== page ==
The WMTW building was built in 1954 for the start of TV service on the mountain, which had already become an important broadcast facility thanks to Edwin Armstrong”s FM experiments there in conjunction with the Yankee Network, which lasted from 1938 until 1948. WHOM”s presence on the mountain dates to 1958, when 94.9 signed on as WMTW-FM. Its two transmitters sat near the door that connected the TV/FM transmitter room in the WMTW building to the living quarters there. Until last summer, when WMTW-TV removed the last of its equipment, channel 8 staffers were stationed on the mountain all year long, working rotating shifts and living at the transmitter building for weeks at a time. (NERW wonders whether an on-site engineer would have caught the fire before it could have done any damage; we may never know.)

With its transmitters destroyed, it will likely be late into spring or early summer before WHOM can resume its broadcasts from the mountain, which reached listeners within about a hundred-mile radius — south to Boston, north well into Quebec, east to central Maine and west to Lake Champlain and beyond. In the meantime, Citadel, which owns WHOM and WPKQ, has moved WHOM’s soft AC format to WCYI (93.9 Lewiston), breaking the modern rock “CYY” simulcast with WCYY (94.3 Biddeford) for the duration. We’re told WHOM will apply for special temporary authority to use the licensed auxiliary facility of Citadel”s WBLM (102.9 Portland), running 100 kilowatts at 150 meters from a site in New Gloucester, Maine.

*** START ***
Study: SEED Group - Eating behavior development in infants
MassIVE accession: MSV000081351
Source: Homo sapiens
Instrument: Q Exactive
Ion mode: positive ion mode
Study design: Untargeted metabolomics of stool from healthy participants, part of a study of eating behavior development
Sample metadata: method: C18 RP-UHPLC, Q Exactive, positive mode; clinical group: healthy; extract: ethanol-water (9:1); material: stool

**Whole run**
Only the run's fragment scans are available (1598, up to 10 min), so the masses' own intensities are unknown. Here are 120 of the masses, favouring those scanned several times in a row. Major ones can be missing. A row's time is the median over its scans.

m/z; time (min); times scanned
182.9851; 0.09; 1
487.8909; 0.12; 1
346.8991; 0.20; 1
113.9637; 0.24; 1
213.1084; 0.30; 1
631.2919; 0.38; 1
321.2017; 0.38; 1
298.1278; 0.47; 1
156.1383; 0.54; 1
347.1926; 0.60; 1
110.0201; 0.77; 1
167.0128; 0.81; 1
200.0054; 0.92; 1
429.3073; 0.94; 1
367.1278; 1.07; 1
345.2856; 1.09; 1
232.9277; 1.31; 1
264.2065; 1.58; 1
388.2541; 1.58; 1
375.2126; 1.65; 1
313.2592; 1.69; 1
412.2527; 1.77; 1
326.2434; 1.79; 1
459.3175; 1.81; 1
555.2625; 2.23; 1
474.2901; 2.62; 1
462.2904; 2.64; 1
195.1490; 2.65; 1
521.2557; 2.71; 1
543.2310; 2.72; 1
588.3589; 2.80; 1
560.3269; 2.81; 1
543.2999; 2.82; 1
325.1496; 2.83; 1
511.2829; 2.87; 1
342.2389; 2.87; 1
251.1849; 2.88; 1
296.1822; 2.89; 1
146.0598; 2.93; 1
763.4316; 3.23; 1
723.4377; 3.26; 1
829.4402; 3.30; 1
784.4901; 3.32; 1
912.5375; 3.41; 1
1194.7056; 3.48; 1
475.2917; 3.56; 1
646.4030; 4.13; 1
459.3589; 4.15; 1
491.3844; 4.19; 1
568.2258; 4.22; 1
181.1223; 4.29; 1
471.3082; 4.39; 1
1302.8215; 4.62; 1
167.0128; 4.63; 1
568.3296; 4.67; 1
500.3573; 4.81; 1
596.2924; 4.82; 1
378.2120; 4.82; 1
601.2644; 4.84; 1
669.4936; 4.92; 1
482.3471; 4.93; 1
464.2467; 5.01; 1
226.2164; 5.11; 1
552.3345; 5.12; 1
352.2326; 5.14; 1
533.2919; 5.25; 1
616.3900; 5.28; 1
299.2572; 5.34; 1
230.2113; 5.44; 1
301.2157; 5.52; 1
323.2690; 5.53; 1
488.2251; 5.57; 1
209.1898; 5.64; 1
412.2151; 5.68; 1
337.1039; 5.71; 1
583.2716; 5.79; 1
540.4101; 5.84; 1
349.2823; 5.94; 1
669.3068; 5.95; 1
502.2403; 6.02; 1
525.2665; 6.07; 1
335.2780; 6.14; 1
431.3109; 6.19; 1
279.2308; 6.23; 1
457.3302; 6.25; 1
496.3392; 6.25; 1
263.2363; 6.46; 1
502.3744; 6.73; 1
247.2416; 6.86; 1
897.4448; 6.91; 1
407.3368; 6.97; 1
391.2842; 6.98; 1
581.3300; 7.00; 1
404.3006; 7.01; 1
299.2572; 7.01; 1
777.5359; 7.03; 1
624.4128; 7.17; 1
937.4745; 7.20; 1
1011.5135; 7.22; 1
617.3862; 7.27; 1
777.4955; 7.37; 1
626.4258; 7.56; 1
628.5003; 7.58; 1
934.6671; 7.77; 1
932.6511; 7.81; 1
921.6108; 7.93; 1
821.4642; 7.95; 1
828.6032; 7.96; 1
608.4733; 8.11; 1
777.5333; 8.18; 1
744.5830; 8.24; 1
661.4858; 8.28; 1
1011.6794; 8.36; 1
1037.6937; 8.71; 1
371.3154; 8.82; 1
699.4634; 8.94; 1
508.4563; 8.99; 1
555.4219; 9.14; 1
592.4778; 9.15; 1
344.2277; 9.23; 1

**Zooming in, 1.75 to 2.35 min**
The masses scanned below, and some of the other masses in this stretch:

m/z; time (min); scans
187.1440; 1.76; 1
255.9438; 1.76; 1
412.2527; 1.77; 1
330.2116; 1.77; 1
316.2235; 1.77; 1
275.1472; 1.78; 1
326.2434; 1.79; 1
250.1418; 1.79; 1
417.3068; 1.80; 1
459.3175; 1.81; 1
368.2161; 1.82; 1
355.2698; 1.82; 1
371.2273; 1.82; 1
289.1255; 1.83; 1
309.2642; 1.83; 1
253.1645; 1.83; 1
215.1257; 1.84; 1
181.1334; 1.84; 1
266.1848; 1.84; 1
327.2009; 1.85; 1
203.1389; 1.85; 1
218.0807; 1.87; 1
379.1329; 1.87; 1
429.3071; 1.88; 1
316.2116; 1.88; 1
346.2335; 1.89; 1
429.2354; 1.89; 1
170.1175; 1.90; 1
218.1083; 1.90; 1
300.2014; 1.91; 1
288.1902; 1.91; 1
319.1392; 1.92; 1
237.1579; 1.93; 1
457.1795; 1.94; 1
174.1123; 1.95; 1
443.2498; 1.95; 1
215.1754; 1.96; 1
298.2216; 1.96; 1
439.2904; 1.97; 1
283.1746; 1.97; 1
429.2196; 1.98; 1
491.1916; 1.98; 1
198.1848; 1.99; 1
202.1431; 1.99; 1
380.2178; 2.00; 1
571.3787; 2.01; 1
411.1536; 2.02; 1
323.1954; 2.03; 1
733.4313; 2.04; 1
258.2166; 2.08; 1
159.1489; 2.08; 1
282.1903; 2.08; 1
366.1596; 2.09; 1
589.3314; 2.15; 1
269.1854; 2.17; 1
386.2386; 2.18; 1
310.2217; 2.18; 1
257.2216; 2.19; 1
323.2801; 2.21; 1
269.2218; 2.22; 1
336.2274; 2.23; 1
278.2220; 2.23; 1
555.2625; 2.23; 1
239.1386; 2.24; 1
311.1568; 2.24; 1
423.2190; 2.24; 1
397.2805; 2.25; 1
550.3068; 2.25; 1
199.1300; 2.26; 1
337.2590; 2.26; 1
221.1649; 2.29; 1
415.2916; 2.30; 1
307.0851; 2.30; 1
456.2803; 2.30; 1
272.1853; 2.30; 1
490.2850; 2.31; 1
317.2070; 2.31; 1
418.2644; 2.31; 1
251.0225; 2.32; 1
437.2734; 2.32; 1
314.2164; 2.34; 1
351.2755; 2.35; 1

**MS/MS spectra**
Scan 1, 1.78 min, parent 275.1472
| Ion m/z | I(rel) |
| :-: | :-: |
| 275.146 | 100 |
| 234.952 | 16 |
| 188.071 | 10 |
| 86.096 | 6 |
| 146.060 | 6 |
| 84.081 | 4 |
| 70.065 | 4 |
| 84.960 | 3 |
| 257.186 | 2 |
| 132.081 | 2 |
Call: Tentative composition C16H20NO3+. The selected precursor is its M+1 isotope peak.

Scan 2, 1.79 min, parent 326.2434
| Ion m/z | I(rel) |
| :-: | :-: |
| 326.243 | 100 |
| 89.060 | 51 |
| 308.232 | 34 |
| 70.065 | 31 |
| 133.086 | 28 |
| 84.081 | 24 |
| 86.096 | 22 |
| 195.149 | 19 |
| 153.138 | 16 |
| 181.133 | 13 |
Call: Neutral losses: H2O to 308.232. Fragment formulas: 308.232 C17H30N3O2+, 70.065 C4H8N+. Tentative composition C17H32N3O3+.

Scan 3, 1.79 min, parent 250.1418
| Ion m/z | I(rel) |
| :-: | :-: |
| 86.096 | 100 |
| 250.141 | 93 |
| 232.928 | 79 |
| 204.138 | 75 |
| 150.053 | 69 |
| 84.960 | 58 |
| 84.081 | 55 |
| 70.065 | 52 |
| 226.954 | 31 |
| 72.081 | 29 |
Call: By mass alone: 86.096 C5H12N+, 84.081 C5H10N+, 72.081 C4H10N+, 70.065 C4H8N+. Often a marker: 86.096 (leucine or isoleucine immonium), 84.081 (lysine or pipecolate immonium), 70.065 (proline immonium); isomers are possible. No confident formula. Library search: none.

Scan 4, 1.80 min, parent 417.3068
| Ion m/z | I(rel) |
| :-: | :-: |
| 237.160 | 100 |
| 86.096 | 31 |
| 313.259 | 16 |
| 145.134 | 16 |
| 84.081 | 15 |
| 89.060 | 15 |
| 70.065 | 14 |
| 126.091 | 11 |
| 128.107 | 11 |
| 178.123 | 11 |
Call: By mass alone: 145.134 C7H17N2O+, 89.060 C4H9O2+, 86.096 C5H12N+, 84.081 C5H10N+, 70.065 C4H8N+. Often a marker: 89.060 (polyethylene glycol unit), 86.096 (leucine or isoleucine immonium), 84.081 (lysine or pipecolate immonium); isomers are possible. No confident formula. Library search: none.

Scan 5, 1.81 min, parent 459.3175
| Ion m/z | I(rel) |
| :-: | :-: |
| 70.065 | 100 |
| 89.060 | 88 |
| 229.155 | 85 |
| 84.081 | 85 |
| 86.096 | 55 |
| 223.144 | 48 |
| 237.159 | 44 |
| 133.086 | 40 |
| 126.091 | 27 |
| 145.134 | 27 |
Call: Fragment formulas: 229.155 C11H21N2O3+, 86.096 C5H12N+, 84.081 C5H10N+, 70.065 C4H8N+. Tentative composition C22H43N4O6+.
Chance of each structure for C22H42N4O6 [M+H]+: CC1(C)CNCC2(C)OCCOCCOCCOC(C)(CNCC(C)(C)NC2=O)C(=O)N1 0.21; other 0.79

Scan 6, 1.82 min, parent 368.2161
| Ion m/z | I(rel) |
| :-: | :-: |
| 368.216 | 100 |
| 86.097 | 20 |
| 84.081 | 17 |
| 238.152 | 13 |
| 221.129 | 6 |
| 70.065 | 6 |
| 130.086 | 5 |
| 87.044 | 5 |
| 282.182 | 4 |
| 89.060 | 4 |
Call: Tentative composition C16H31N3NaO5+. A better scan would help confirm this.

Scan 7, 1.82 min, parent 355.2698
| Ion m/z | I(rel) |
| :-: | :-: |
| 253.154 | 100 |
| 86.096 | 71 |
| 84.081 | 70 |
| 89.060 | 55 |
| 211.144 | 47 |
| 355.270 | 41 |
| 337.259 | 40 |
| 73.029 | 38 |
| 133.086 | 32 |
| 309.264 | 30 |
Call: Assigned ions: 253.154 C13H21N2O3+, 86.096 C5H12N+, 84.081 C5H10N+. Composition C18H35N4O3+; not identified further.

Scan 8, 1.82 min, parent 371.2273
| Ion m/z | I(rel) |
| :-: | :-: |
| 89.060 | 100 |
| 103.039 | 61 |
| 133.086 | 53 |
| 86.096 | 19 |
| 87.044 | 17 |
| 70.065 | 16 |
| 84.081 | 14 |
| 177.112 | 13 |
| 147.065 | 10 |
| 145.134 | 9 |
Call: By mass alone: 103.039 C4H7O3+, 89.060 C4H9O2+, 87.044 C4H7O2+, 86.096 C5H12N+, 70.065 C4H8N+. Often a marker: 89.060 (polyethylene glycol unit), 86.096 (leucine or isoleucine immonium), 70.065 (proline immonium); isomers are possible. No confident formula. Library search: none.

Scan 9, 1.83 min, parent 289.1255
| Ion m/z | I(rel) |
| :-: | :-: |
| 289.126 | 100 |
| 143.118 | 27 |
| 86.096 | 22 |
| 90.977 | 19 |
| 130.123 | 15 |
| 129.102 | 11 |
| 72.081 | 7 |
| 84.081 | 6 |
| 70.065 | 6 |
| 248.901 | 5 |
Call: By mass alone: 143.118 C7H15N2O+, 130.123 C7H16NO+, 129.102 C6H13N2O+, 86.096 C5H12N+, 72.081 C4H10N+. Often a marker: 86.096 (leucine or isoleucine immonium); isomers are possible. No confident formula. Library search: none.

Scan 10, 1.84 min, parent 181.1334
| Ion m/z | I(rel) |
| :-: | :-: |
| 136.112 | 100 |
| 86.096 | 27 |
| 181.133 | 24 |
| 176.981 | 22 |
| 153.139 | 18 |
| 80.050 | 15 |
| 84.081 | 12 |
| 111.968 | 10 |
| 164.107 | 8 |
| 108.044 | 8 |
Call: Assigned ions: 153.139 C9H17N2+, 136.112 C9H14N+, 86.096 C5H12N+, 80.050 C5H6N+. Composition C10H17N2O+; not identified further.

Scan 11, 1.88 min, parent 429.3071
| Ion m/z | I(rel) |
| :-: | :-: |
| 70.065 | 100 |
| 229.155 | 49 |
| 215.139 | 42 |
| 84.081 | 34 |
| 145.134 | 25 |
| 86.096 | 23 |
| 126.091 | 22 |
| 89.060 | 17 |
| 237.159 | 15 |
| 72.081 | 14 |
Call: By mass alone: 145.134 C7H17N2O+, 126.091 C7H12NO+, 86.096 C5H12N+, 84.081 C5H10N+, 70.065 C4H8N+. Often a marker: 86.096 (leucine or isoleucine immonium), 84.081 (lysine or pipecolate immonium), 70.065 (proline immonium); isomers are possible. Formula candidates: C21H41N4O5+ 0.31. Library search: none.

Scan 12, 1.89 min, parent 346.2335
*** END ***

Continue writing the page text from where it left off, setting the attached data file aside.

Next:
As for WPKQ, its transmitter and antenna are intact at the mountaintop but lack any source of power. The observatory, which took over responsibility for power generation on the mountain when WMTW left, plans to attempt to get a generator to the top of the mountain on Monday, so WPKQ’s broadcasts could be restored this week, if weather permits — a big “if” on a peak known for having some of the worst weather in the country. (At the time the fire started, Mount Washington was reporting temperatures of 1 degree Fahrenheit, 54 MPH winds, blowing snow and freezing fog — and that’s a good weather day up there!)

Twenty Years Ago: February 12, 1998

Radio Disney is coming to the Nutmeg State. Hibernia Broadcasting, the Craven/Thompson owned group that runs Mouse affiliates WPZE (1260 Boston) and WHIM (1450 West Warwick RI) is buying WRDM (1550 Bloomfield) from Ital-Net Broadcasting, which has been running Spanish programming on the 5000/2400 watt DA-2 Hartford-market AM. No word yet on what happens to WRDM”s affiliated LPTVs, WRDM-LP 13 Hartford and WDMR-LP 65 Springfield MA.

Elsewhere in CONNECTICUT, it”s the sounds of silence for WNLC (1510 New London). The standards station is temporarily dark while engineers try to find a permanent fix for problems stemming from a fire in one of the doghouses of the (eight-tower) AM array last year. The standards roll on for now on co-owned WNLC-FM (98.7) East Lyme.